Paul Savoy: An impeachment trial without witnesses would be unconstitutional
For this reason, impeachment explicitly involves fewer rights than a criminal trial does. Blackstone notes, for example, that impeachments, unlike criminal convictions, cannot be undone by pardons. The Constitution similarly says an official can be both impeached and criminally prosecuted for the same act—indicating that impeachment is no substitute for a criminal trial.
A federal court did once hold, as the lawyers’ response notes, that due process applied to an impeachment.* But the only process at stake in that case—concerning the impeachment of former federal Judge Alcee Hastings, now a representative of Florida—was his entitlement to a trial by the full Senate rather than a committee of it. The asserted violation in the Hastings case was of an explicit constitutional requirement that the full Senate try impeachments—which it is quite clearly doing in Trump’s trial.
Trump’s lawyers’ filing goes on to say that the Framers “surely” did not mean to divorce impeachment from rights like due process. But “Federalist No. 65,” arguing for the Senate rather than the judiciary to try impeachments, observes that impeached officials do not enjoy the same rights as private citizens on trial before the courts.
A Senate trial “can never be tied down by such strict rules, either in the delineation of the offense by the prosecutors, or in the construction of it by the judges, as in common cases serve to limit the discretion of courts in favor of personal security.” Impeached officials do not hazard their personal security. All they risk is their power—a temporary and public trust allocated by the citizenry.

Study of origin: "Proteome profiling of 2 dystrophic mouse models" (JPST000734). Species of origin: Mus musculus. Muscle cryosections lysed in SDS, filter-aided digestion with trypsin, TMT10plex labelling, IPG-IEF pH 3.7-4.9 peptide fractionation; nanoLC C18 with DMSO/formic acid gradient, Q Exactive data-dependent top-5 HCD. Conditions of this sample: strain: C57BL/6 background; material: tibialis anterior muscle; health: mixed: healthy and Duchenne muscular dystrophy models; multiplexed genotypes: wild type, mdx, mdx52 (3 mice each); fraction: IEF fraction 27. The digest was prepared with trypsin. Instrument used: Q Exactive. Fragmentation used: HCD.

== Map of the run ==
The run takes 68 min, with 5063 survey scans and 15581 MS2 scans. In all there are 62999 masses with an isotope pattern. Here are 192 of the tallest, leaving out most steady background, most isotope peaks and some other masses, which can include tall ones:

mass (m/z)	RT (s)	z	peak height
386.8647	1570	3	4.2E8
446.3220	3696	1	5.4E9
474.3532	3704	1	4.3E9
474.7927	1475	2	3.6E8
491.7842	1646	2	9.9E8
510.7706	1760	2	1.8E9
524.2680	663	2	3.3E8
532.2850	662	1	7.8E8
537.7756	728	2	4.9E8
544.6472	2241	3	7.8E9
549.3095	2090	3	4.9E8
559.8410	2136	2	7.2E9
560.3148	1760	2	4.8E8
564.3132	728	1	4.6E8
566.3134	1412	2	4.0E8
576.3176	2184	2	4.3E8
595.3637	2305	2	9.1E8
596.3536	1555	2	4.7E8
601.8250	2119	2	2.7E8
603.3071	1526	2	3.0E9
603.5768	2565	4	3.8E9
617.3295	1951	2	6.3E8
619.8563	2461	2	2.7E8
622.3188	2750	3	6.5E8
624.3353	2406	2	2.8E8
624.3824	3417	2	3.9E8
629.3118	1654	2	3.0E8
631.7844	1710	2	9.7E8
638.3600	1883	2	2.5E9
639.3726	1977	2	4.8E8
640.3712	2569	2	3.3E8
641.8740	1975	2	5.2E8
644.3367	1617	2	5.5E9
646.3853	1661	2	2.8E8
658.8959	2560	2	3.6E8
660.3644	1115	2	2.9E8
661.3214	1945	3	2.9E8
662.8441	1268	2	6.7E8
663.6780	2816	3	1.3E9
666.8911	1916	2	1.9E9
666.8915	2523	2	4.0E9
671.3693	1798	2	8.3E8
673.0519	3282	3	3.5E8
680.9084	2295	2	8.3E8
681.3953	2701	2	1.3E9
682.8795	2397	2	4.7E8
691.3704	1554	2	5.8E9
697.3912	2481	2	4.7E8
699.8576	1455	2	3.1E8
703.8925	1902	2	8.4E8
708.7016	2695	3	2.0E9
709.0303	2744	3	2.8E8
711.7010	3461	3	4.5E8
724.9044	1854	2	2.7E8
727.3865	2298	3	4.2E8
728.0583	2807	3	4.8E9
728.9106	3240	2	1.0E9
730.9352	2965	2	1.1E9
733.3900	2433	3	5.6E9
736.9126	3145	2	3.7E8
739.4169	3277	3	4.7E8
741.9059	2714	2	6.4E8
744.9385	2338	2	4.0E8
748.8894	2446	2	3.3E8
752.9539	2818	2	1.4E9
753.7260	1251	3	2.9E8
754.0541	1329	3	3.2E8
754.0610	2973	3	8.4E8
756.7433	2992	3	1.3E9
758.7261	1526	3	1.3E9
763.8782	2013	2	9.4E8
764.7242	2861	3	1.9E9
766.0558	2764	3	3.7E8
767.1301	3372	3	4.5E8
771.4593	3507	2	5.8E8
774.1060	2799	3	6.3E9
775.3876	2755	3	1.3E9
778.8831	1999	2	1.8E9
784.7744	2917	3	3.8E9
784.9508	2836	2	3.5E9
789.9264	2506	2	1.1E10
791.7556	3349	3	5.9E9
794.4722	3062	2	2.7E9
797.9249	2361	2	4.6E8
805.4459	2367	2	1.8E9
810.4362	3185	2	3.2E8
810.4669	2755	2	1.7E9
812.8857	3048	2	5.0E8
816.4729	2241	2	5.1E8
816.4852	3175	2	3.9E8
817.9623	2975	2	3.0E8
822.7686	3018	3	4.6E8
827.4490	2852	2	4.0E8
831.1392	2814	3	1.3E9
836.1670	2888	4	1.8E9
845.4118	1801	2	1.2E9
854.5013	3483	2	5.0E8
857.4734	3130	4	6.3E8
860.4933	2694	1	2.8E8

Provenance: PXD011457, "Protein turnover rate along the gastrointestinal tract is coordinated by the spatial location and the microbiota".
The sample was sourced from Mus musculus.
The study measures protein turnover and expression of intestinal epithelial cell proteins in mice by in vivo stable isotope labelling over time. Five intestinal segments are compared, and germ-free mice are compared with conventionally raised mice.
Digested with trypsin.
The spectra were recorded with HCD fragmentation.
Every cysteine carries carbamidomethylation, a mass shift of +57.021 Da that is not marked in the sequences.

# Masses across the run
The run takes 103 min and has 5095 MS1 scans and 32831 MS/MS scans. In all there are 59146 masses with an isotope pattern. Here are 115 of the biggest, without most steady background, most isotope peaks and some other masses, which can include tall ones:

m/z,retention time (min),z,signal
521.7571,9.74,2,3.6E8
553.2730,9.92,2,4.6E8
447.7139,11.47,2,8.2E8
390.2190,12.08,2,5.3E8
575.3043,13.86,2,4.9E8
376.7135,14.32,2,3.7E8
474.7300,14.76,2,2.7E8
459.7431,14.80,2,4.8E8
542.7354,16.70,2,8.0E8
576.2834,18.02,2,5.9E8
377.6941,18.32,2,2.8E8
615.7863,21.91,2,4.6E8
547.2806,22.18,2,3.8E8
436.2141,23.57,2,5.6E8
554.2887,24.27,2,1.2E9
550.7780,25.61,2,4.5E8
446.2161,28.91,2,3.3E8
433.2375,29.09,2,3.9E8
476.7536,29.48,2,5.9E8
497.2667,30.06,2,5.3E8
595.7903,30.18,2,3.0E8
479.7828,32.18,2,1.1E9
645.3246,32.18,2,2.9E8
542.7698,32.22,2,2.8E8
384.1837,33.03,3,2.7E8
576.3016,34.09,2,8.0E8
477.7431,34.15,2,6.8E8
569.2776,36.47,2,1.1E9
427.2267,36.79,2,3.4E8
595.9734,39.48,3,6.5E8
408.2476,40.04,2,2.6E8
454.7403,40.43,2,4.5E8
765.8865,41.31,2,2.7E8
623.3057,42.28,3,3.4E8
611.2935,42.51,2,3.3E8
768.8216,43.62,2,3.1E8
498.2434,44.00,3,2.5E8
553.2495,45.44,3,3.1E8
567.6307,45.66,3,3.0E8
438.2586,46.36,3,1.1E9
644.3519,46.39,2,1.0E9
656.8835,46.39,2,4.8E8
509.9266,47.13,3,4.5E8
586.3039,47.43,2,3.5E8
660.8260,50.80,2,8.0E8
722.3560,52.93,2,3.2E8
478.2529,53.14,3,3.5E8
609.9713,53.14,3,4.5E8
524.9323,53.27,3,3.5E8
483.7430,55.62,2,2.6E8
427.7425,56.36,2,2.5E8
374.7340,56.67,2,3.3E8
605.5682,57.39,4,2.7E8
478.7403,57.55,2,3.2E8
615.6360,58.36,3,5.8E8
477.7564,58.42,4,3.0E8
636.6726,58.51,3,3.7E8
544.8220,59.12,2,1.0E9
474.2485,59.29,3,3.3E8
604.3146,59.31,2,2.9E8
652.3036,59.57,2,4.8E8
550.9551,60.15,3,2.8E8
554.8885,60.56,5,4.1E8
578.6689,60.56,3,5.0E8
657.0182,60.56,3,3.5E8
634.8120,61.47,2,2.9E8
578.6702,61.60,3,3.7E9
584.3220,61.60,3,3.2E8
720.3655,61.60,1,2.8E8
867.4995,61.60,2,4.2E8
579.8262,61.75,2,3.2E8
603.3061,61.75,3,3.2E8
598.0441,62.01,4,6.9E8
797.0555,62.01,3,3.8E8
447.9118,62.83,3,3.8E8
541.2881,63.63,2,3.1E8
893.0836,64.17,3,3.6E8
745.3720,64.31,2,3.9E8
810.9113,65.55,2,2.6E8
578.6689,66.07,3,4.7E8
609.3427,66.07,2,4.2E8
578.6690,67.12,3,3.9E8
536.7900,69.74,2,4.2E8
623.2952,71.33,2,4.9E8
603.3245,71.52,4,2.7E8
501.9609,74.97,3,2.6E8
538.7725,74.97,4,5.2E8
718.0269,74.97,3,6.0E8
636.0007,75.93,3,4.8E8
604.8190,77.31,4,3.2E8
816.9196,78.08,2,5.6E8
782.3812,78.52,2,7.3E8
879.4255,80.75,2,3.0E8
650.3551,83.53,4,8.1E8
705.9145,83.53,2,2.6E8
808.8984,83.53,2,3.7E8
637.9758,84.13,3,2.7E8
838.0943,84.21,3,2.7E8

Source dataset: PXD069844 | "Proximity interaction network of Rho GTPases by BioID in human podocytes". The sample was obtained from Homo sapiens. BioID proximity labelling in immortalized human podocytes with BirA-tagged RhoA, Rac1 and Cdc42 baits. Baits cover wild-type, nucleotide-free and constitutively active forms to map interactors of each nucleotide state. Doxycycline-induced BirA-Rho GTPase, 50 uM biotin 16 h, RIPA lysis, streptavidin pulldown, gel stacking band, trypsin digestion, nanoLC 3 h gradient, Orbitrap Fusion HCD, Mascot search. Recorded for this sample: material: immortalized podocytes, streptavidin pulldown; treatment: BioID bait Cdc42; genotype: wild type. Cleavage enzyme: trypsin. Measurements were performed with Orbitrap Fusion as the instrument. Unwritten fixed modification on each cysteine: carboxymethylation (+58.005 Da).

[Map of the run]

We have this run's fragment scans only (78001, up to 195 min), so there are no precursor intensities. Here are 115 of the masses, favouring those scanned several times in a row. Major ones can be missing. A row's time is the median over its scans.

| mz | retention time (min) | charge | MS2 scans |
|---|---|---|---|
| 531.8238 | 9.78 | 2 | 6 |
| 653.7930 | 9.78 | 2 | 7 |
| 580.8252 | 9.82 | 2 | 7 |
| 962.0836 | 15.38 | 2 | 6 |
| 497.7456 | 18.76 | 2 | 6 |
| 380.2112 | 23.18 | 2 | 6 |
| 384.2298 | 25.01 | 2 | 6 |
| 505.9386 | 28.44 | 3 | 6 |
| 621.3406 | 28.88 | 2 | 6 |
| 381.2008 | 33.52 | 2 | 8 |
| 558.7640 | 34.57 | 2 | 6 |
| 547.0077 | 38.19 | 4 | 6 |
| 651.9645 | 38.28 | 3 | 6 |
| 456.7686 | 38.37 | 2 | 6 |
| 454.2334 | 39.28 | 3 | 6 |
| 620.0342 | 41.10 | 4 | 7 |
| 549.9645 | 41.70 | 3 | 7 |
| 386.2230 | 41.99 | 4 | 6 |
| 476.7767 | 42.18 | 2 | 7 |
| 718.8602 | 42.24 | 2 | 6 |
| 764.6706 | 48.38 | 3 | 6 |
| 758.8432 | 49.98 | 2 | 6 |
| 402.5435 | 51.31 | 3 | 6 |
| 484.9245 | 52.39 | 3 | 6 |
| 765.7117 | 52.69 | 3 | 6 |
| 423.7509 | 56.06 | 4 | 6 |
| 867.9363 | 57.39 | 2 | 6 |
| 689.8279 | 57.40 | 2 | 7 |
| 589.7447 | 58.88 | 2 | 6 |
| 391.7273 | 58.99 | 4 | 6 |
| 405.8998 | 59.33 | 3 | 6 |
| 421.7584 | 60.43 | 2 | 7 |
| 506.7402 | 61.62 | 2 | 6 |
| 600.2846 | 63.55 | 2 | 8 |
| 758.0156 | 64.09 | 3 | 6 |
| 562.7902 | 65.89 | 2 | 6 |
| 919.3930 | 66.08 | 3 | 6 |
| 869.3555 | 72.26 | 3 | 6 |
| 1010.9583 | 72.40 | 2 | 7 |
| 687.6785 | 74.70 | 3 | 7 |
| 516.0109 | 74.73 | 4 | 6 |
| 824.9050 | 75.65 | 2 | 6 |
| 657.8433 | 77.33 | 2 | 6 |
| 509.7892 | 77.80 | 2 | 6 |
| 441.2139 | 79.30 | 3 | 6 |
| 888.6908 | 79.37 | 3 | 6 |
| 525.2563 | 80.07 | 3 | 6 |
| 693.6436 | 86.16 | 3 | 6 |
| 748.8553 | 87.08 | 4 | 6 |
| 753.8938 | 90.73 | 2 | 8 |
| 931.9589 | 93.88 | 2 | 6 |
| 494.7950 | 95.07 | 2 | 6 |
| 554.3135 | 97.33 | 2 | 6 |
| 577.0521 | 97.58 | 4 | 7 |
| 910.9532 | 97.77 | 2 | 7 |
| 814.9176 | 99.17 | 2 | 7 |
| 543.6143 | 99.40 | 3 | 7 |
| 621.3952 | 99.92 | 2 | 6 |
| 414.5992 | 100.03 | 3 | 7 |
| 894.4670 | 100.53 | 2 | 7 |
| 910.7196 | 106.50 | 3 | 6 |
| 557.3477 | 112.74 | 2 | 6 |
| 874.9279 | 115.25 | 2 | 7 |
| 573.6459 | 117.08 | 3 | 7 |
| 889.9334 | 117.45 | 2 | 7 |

Mario Loyola: Abuse of power is a dangerous standard for Democrats to play with
As the president and his lawyers often argue, the public did allocate that trust in the 2016 election, which Trump won according to constitutional rules. But the people register their wills in multiple ways. Trump’s 2016 Electoral College majority was one way. But Democrats have also won major victories since then, and “Federalist No. 65” says House members act as “the representatives of the people” in impeachments.
Trump’s insistence on using the language of criminal defense also undermines his own case. His attorneys protest, for example, that they were not allowed to cross-examine witnesses in the House investigation. But if impeachment is a judicial instrument, the House’s authority is comparable to indictment, a process in which the rights of the accused are notoriously meager. Will the Trump Justice Department now allow attorneys for those accused of federal offenses to cross-examine grand-jury witnesses?
The more dangerous flaw in this thinking is the implicit assumption that the presidential office is the personal property of its occupant. When Trump declared last July, “I have an Article II, where I have the right to do whatever I want as president,” the most disconcerting locution was not his claim of limitless authority but rather the implication that he personally possessed it. Certain authorities accrue to the office; they are not the private rights of the person who occupies it.